Abstract: Six hundred rickshaw pullers were randomly selected from rickshaw garages in the Kamrangirchar area, the single largest slum cluster of Dhaka, Bangladesh, during March–April 2008 using the Proportion Probability to Size method. Participants were interviewed, with a response rate of 99.2% (n = 595), using a structured questionnaire and asked about illicit substance use, sexual behaviour and risk perception for HIV and sexually transmitted diseases. Independent predictors of having sex with FSWs were analysed by multivariate analysis. A qualitative study was subsequently conducted with 30 rickshaw pullers to supplement the findings of the initial survey.The proportion of survey respondents who had sex with FSWs and those who used illicit substances in the previous 12 months period were 7.9% and 24.9%, respectively, much lower than the results achieved in the 2003–04 behavioural surveillance (72.8% and 89.9%, respectively). Multivariate analysis revealed the characteristics of younger age, being never married, living alone with family remaining in other districts and using illicit substances in the previous 12 months were significantly associated with having sex with FSWs.HIV-related risk behaviour of our study population of the rickshaw pullers was lower than what has been suggested by the results of behavioural surveillance. While this discrepancy should be addressed in further studies, our study emphasizes the importance of focused HIV prevention programs for rickshaw pullers as high-risk behaviour is displayed at an unacceptable level and concentrated in identifiable sub-populations.Among the developing countries in Asia, Bangladesh still has a low level HIV epidemic status, where the adult prevalence of HIV infection is estimated to be below 0.1% [1]. However, the overall prevalence of HIV infection among most at-risk populations is increasing with each subsequent round of national HIV serological and behavioural surveillance (from 0.2% in the 2nd round of surveil
The Characteristics of Heterosexual STD Clinic Attendees Who Practice Oral Sex in Zhejiang Province, China
Qiaoqin Ma, Xiaohong Pan, Gaofeng Cai, Jiezhe Yan, Yun Xu, Masako Ono-Kihara, Masahiro Kihara
PLOS ONE , 2013, DOI: 10.1371/journal.pone.0067092
Abstract: Background The characteristics of heterosexual attendees who visit sexually transmitted disease (STD) clinics and practice oral sex have not been revealed in China. This information is important for the development of targeted STD prevention programmes for this population. Study Design A self-administered questionnaire survey with a cross-sectional design was administered to consecutive attendees at four STD clinics in Zhejiang Province, China, between October and December in 2007. Demographic, psychosocial, and behavioural factors associated with oral sex over a lifetime were identified using univariate and multivariate analyses. Results Of the 872 attendees, 6.9% engaged in oral sex over their lifetimes. Of the oral-sex group, 96.6% also engaged in vaginal sex. The correlates for oral sex over a lifetime as determined by the multivariate analysis were high income (odds ratio [OR] = 2.53, 95% confidence interval [CI] 1.39–4.59), high human immunodeficiency virus (HIV)-related knowledge (OR = 2.71, 95% CI 1.26–5.81), early sex initiation (OR = 2.42, 95% CI 1.37–4.27), multiple sexual partners (OR = 3.09, 95% CI 1.58–6.06), and sexually active in the previous 6 months (OR = 7.73, 95% CI 1.04–57.39). Conclusions Though the prevalence of oral sex is low, the heterosexual STD clinic attendees practicing oral sex was found to have higher risks associated with STD/HIV transmission than those not. Behavioural and medical interventions conducted by clinicians in Chinese STD clinics should take into account the characteristics and related risks of those who practice oral sex.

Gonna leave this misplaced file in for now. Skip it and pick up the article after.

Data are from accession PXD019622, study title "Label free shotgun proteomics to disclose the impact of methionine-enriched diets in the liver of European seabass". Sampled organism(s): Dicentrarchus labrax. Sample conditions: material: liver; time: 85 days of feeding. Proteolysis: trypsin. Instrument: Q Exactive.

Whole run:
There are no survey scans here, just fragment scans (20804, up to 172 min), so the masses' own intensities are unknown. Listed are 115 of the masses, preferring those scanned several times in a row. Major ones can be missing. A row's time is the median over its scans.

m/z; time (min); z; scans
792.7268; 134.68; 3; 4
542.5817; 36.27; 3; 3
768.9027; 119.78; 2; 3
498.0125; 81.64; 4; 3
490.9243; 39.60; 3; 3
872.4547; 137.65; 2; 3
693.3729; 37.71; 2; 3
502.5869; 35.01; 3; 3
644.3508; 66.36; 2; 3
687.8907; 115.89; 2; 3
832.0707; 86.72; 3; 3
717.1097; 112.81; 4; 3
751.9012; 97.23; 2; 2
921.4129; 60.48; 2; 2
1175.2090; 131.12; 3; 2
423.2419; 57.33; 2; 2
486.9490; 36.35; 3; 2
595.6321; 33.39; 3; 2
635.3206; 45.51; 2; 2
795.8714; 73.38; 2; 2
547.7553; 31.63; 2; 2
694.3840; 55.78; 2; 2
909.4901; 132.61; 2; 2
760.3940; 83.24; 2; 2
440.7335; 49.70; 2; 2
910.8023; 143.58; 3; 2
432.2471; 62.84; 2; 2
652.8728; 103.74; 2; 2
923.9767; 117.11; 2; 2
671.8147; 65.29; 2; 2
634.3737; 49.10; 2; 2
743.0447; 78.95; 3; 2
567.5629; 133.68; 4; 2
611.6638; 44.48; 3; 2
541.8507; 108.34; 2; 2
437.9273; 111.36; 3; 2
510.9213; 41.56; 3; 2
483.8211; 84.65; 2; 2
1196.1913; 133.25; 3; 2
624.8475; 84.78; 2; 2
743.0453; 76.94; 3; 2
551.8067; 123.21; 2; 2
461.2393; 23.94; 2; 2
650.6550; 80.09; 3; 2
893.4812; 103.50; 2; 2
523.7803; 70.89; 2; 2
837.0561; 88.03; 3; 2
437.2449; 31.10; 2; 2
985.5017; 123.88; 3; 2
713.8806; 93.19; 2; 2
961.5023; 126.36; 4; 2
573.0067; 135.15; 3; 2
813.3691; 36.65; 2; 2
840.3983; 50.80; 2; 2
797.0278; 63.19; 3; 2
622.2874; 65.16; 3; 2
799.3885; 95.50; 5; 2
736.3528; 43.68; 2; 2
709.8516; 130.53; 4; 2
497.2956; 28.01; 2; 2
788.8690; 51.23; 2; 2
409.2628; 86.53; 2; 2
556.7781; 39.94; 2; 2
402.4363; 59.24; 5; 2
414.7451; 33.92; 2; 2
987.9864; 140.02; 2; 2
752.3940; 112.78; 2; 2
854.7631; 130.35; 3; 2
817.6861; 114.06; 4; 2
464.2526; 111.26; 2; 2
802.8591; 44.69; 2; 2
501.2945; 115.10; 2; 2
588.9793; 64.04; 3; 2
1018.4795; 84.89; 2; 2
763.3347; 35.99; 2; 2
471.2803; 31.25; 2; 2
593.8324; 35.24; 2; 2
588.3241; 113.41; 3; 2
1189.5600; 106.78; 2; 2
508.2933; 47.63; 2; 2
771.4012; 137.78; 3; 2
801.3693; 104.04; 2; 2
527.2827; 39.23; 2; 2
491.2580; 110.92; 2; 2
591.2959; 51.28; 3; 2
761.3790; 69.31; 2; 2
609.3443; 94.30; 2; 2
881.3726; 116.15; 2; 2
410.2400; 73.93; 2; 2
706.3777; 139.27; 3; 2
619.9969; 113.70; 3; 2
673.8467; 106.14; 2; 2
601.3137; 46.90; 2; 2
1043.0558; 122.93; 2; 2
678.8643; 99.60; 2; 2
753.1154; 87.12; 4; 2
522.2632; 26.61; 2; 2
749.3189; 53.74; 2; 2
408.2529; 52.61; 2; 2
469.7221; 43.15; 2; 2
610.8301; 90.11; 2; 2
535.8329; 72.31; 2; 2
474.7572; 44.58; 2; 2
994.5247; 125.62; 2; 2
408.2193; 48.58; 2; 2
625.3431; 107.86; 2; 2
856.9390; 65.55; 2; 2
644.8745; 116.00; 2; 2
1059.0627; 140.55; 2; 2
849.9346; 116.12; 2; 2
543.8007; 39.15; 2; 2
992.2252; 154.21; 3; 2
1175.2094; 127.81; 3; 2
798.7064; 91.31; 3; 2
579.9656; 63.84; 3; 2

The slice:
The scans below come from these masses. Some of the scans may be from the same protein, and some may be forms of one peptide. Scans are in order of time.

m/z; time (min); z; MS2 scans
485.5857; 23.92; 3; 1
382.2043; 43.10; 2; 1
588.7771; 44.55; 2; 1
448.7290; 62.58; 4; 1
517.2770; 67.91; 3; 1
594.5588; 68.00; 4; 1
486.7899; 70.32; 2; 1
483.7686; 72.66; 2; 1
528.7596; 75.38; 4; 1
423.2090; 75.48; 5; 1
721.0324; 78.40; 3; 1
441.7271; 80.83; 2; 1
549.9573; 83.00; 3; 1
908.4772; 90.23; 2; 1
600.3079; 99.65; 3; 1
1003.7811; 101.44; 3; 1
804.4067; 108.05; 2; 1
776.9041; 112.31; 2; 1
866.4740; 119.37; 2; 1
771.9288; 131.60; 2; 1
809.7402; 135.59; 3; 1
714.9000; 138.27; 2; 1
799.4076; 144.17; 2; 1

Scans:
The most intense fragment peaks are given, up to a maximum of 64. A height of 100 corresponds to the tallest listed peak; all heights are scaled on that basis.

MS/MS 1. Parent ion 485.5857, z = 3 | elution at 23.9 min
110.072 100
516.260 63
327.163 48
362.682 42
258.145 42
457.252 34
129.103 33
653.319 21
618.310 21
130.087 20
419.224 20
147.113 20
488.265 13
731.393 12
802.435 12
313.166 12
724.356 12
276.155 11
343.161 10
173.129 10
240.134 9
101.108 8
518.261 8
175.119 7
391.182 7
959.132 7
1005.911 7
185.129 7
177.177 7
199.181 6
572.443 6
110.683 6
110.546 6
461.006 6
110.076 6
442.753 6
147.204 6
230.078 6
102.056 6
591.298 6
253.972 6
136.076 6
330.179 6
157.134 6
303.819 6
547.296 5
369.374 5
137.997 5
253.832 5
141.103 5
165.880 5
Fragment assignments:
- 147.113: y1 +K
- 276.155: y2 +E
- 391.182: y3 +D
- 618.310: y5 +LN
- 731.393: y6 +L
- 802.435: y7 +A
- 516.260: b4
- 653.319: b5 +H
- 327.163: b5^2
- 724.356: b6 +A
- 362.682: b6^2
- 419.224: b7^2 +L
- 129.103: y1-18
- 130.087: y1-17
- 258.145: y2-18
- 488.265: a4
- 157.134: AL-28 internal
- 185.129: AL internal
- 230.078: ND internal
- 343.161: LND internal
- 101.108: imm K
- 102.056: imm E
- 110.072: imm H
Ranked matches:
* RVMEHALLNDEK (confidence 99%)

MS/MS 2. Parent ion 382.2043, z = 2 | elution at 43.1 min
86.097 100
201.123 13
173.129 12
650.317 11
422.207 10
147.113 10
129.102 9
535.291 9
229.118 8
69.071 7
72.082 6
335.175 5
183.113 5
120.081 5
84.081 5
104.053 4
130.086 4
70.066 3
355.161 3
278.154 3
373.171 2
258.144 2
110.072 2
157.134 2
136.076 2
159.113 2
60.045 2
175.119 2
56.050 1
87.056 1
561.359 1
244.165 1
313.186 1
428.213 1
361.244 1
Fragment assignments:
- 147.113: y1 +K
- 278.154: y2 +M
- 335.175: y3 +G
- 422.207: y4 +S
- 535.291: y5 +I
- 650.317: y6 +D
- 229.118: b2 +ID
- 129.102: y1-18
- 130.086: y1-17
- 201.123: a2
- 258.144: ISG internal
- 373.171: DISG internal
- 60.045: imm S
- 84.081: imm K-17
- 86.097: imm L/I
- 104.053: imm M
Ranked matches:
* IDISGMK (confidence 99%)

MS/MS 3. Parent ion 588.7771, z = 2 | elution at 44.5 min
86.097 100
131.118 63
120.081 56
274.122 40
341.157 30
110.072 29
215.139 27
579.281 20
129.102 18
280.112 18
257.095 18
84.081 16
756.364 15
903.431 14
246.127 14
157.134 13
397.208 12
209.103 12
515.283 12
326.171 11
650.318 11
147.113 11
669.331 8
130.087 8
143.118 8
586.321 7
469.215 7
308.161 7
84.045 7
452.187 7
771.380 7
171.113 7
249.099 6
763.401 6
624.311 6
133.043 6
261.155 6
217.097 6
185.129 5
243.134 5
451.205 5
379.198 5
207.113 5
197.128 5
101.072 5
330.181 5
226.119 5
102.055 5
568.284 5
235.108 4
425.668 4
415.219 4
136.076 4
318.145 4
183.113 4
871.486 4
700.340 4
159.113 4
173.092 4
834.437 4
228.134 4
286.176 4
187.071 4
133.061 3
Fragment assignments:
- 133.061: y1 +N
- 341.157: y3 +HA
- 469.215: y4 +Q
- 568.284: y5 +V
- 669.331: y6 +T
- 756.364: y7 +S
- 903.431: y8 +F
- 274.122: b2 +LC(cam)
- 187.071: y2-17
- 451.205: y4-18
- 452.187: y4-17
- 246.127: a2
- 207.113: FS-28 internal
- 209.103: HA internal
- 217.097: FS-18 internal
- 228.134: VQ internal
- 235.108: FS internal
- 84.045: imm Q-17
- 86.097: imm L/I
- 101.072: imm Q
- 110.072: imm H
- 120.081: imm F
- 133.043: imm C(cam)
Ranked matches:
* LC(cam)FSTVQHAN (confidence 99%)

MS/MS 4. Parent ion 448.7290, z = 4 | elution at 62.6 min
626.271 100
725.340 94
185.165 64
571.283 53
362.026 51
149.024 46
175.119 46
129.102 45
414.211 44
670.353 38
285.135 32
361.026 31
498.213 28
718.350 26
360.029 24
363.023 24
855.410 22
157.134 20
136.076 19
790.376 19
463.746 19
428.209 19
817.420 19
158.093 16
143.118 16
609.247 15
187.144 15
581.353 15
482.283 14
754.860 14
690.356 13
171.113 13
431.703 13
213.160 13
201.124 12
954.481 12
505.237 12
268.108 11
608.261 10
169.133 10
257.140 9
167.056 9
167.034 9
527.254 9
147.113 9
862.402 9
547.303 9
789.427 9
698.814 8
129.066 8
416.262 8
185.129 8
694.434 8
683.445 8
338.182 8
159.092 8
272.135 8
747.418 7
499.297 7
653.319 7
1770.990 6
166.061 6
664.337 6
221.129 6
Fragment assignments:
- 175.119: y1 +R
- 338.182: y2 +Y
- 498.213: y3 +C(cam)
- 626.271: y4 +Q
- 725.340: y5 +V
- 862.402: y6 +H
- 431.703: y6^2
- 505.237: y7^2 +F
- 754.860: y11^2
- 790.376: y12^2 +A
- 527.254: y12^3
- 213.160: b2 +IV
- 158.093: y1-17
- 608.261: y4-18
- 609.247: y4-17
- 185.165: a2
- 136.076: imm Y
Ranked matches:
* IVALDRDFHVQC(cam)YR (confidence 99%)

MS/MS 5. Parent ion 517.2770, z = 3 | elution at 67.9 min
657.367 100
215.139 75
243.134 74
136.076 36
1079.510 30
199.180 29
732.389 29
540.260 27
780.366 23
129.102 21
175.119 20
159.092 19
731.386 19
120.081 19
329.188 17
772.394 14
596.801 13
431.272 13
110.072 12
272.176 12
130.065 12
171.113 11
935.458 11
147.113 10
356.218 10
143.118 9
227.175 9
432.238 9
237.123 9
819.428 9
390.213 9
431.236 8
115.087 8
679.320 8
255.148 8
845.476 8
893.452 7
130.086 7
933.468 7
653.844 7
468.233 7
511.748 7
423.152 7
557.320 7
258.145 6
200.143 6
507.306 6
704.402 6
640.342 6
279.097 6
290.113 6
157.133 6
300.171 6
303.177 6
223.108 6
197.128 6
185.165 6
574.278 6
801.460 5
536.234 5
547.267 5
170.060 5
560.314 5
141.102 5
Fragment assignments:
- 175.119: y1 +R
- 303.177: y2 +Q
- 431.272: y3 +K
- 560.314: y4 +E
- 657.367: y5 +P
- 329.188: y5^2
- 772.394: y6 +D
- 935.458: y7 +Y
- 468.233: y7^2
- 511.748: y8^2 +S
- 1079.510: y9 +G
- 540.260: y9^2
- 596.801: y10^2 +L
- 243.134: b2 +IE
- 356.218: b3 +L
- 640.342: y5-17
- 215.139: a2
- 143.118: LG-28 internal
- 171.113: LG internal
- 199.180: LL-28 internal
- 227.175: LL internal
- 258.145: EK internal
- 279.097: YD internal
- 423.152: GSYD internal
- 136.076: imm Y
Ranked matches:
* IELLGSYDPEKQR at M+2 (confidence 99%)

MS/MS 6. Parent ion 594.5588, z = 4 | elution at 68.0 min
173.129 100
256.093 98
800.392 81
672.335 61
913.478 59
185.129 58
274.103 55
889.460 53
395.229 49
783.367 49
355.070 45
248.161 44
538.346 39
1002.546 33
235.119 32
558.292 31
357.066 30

The characterisation of sexual behaviour in Chinese male university students who have sex with other men: A cross-sectional study
Liming Cong, Masako Ono-Kihara, Guozhang Xu, Qiaoqin Ma, Xiaohong Pan, Dandan Zhang, Takayuki Homma, Masahiro Kihara
BMC Public Health , 2008, DOI: 10.1186/1471-2458-8-250
Abstract: Sexually active MSM and non-MSM students were compared for demographic characteristics, sexual behaviour, and related psychosocial variables using bivariate analyses. The data were a subset drawn from a large-scale cross-sectional questionnaire survey of sexually active male students conducted at two universities in a large city in Zhejiang Province, China, in 2003.Of 1824 sexually active male students, 68 (3.7%) reported having had sex with a man at least once; 33.8% of these 68 men had also had female partners. Compared with non-MSM students, MSM students were 3–6.5 times more likely to have had sexual encounters with casual or commercial sex partners and were three times less likely to have protected sex in the past year or during their lifetime. They were three to five times more likely to have had multiple partners and 15 times more likely to have had a sexually transmitted disease (STD). In addition, the MSM students knew half as much about HIV and had less condom-decision than did non-MSM students and were two times more accepting of commercial sex. However, the MSM students were twice as aware of the risks for HIV infection.MSM composed 3–4% of the male sexually active university student population studied and was found to be at greater risk than non-MSM students for STD/HIV infection. There is an urgent need for STD/HIV programmes in university health services that take into consideration the sexuality and psychosocial issues of MSM students.China, the most populous nation in the world, is experiencing an increase in HIV/AIDS. National sentinel surveillance data indicate that from 1996 or 1997 to 2004, HIV prevalence rose from 1.95 to 6.48% in injection drug users, from 0.02 to 0.93% in female sex workers, and from 0 to 0.26% in pregnant women [1,2]. Although injection drug use and sexual contact are currently the predominant modes of HIV transmission, sexual transmission is on the rise and is estimated to have increased from 30% in 2003 to 44% in 2005 and